6 Great Lessons From One of the Best Tennis Matches Ever

This past weekend I watched one of the best tennis matches I have ever seen. It was the Australian Open Rafael Nadal vs. Roger Federer. They are two of the greatest men’s tennis players ever.

Federer ended up winning the match, but it was extremely close, 6-4, 3-6, 6-1, 3-6, 6-3. It was Federer’s 18th Grand Slam singles title. These two have played against each other a total of 35 times. They know each others strengths and weaknesses well.

The interesting thing is that neither one of them was supposed to be in the final. Federer was the 17 seed and Nadal was the 9 seed. Nobody expected this matchup including them. They were both coming off injury layoffs.

Key Lessons

1) Preparation – Hours upon hours of preparation went into this match. Both players practiced for hours, they ate a planned diet, they had recovery regimens between matches, they studied their opponents and they had a game plan for each match.
How do you prepare? What is your game plan? How often do you practice?

2) In Game Adjustments – The players made adjustments during the game. As an example Federer moved closer to the baseline as the match progressed to take away the height of Nadal’s volley shots.

What adjustments are you making in your work?

3) The Mental Game – Tennis is a very demanding game, not only physically, but mentally. The match went 5 sets and lasted 3 hours and 26 minutes.
There were times in the match when one of the players would make a mistake and the mistake would eat at them. You could watch their mental state change based on the mistake.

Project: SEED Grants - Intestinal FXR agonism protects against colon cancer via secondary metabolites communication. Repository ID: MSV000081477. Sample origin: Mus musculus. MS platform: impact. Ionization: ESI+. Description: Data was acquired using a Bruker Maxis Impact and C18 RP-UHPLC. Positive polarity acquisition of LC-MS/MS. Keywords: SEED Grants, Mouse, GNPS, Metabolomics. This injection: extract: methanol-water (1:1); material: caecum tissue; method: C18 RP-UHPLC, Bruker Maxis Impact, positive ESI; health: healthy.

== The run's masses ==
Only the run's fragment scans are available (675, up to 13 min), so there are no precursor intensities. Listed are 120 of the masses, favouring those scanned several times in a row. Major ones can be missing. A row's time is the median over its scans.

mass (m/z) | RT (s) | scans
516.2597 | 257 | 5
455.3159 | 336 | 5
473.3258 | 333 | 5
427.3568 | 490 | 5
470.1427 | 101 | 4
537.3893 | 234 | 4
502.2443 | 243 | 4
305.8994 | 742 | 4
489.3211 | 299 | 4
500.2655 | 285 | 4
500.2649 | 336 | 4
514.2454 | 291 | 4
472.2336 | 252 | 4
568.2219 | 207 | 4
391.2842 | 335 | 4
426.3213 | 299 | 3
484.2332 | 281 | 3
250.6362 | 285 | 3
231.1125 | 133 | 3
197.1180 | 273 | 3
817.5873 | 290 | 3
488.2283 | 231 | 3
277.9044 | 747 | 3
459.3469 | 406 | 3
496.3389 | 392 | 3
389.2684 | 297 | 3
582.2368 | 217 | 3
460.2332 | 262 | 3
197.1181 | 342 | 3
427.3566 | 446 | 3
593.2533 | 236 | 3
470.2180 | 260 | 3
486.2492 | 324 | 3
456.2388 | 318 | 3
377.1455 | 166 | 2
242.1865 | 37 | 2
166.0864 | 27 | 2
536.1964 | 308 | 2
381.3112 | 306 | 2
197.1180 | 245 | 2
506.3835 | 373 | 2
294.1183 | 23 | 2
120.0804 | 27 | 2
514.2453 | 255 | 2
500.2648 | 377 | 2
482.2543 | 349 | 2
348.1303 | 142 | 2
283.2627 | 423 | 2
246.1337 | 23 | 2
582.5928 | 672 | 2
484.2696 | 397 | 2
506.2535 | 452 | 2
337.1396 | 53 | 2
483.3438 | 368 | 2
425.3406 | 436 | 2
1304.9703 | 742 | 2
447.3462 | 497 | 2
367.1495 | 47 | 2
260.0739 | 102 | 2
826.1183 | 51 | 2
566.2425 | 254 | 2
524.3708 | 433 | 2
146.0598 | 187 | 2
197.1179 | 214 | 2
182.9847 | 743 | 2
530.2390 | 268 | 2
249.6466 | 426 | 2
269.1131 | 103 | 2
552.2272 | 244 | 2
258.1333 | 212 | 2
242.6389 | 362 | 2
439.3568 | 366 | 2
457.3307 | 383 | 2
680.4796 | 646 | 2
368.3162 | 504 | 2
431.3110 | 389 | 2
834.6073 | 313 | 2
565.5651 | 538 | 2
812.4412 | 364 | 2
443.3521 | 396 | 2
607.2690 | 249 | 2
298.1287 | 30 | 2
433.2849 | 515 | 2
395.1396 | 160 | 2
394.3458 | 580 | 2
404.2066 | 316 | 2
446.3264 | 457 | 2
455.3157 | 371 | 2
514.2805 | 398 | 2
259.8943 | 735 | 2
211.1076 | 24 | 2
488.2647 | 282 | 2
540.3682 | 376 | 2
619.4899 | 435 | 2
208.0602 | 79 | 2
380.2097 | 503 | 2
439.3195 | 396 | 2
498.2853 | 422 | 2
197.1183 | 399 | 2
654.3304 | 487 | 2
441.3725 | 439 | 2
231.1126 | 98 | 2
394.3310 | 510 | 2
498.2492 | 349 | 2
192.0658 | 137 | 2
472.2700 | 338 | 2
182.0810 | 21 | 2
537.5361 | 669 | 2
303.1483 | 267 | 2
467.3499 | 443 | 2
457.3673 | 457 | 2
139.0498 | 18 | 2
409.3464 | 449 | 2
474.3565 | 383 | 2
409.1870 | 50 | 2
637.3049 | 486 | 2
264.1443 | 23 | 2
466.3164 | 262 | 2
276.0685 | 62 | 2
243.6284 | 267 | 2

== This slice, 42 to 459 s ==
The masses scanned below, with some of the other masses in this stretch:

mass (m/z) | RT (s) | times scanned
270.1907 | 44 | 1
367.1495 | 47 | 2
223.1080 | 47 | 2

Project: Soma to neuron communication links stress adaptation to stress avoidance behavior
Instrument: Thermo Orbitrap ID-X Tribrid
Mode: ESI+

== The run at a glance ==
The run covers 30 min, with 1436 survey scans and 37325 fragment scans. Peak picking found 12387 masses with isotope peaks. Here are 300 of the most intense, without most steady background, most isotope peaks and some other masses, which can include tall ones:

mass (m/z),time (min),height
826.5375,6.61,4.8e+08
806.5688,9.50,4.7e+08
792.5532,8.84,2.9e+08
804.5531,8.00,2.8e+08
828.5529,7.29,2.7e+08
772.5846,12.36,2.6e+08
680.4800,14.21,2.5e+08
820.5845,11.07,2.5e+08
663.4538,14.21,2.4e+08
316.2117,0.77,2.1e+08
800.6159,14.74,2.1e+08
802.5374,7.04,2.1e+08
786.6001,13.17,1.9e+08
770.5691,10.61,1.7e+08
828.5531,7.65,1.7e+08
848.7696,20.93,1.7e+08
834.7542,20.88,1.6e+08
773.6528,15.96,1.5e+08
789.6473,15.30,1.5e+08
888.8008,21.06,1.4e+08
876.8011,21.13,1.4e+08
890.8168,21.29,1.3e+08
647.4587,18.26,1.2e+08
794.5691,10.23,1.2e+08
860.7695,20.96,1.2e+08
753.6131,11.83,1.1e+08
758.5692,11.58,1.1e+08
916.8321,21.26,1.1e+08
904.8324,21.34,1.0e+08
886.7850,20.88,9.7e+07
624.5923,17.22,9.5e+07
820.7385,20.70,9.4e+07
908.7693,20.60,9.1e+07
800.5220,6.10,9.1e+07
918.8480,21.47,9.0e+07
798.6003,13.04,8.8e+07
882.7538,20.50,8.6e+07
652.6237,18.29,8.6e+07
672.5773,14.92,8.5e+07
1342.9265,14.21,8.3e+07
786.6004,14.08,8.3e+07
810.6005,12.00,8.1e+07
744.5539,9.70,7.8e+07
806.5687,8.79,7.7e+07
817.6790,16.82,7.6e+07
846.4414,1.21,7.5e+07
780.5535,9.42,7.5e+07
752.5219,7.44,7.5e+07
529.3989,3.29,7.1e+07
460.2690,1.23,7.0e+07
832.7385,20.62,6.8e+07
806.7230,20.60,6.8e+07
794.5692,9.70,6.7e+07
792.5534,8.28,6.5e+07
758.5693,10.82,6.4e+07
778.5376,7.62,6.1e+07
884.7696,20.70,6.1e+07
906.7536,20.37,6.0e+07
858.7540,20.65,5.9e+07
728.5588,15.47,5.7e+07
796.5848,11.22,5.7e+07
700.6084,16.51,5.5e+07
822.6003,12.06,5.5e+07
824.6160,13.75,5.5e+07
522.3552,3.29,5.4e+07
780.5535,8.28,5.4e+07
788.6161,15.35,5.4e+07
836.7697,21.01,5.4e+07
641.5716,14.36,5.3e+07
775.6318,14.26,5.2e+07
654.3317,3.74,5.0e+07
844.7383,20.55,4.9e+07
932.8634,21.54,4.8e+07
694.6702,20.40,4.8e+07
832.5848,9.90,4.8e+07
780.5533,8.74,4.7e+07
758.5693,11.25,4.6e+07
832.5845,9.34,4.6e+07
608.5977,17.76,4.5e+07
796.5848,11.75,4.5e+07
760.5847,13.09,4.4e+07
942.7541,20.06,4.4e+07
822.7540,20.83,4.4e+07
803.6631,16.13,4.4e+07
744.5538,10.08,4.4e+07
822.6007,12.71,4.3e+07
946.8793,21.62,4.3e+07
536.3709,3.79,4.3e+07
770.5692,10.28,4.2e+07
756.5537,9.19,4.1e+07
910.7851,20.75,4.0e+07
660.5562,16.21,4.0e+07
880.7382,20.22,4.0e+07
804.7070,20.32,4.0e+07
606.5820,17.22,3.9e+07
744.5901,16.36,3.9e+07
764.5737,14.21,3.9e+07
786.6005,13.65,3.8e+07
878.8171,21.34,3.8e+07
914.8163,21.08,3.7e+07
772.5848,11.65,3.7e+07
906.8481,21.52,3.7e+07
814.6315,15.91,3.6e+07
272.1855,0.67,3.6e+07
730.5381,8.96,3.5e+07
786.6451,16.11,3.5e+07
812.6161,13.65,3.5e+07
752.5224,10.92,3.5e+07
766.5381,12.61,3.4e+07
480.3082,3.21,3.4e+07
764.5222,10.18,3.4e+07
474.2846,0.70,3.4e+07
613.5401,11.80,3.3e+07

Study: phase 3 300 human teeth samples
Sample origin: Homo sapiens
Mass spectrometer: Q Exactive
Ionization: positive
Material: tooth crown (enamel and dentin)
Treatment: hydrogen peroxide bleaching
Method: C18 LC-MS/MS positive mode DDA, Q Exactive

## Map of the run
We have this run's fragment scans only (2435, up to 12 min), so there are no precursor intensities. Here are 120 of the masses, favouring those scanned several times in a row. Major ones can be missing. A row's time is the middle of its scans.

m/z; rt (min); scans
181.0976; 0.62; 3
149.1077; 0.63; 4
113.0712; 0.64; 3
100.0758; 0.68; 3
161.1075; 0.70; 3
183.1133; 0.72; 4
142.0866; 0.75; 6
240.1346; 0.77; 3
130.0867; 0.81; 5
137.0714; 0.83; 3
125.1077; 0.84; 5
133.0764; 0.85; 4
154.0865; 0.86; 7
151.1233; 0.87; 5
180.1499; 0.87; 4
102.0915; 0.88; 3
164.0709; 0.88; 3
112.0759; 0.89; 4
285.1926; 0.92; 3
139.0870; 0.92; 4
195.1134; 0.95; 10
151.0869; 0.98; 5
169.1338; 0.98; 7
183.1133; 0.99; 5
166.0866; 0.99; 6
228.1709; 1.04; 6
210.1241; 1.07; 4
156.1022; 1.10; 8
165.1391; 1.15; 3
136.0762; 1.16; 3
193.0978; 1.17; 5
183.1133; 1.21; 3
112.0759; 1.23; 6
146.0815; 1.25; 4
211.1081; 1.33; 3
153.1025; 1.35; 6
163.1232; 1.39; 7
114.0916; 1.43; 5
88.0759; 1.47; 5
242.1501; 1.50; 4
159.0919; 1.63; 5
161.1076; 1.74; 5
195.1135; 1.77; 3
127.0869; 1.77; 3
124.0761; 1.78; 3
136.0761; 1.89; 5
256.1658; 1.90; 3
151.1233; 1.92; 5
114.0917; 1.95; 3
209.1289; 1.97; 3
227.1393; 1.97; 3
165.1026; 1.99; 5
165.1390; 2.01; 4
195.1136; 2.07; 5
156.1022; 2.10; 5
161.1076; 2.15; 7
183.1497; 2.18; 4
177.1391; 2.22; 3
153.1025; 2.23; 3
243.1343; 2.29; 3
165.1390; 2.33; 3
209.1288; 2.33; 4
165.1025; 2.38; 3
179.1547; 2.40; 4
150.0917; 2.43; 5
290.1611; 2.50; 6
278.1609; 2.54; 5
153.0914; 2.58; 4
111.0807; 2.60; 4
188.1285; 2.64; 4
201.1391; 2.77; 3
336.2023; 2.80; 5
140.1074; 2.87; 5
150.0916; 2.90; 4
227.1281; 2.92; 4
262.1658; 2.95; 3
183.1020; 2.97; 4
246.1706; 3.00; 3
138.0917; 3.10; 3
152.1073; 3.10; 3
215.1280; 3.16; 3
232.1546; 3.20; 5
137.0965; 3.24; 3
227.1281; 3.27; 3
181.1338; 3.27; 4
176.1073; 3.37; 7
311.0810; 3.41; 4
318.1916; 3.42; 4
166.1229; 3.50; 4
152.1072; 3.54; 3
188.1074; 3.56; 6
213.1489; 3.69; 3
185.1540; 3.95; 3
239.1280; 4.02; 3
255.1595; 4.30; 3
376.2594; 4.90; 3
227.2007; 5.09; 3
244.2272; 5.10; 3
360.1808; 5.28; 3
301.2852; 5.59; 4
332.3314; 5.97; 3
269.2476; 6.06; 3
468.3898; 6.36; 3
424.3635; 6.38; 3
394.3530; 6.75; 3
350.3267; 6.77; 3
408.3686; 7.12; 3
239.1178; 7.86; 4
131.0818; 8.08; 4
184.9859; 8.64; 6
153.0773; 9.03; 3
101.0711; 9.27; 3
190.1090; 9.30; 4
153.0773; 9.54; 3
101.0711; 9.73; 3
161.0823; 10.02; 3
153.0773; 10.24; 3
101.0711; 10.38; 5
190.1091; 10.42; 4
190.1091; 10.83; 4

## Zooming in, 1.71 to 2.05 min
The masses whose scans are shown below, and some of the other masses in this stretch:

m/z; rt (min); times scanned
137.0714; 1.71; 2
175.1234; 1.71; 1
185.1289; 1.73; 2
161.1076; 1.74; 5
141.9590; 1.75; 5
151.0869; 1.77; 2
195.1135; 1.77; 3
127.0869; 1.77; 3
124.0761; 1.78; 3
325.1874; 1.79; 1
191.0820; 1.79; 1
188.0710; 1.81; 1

There was a point late in the match that was the key to the mental game. There was a point that took 25 volleys. Federer won the point and this appeared to be the point where Federer took over the match.
Do you let mistakes continue to eat at you and multiply or do you forget them and move on?

Mistakes impact everybody. The best of the best have the ability to forget mistakes and move on fast.

4) Body Language – During the game each of the players had different body languages. They tended to play to their body language. If their body language was strong they played well. If there head was down and shoulders slumped they did not play as well.
They each had times where they used triggers to quickly change their mental states. They would fist pump or use other positive body movements to immediately change their emotional state.
What do you do to change your emotional state? Have you ever stood up and raised your arms in the air like you just won a race or done a fist pump like you just got a big sale or won a big contract? How did that feel? Try it now. Do you notice the change your current emotional state?
5) Power of Self Talk – They both talked to themselves during the match.  This is similar to body language. If they spoke positively, it lifted them. If their self talk was negative it impacted their game.
How do you talk to yourself? Do you say things like “I can do this”, “I am going to get this sale”, “I am great at ….” or do you say things like “I can never do that”, “I always fail” or “I am not good enough to …”. The choice is yours.

6) They used their Cheerleaders – They got energy from the crowd. There are two crowds in tennis, those in your box and the rest of the crowd. Your box includes your coach, friends and members of your family.
They derived extra energy from the crowd. When something went well or they were frustrated they looked towards their box for encouragement. When the crowd was rooting for them they got stronger. The crowd helped them to dig deeper when they were tired.
Who are your cheerleaders? Who do you listen to? Who are the people that uplift you? Hang around people that lift you up. Stay away from negative people and those that tear you down.

Be Great!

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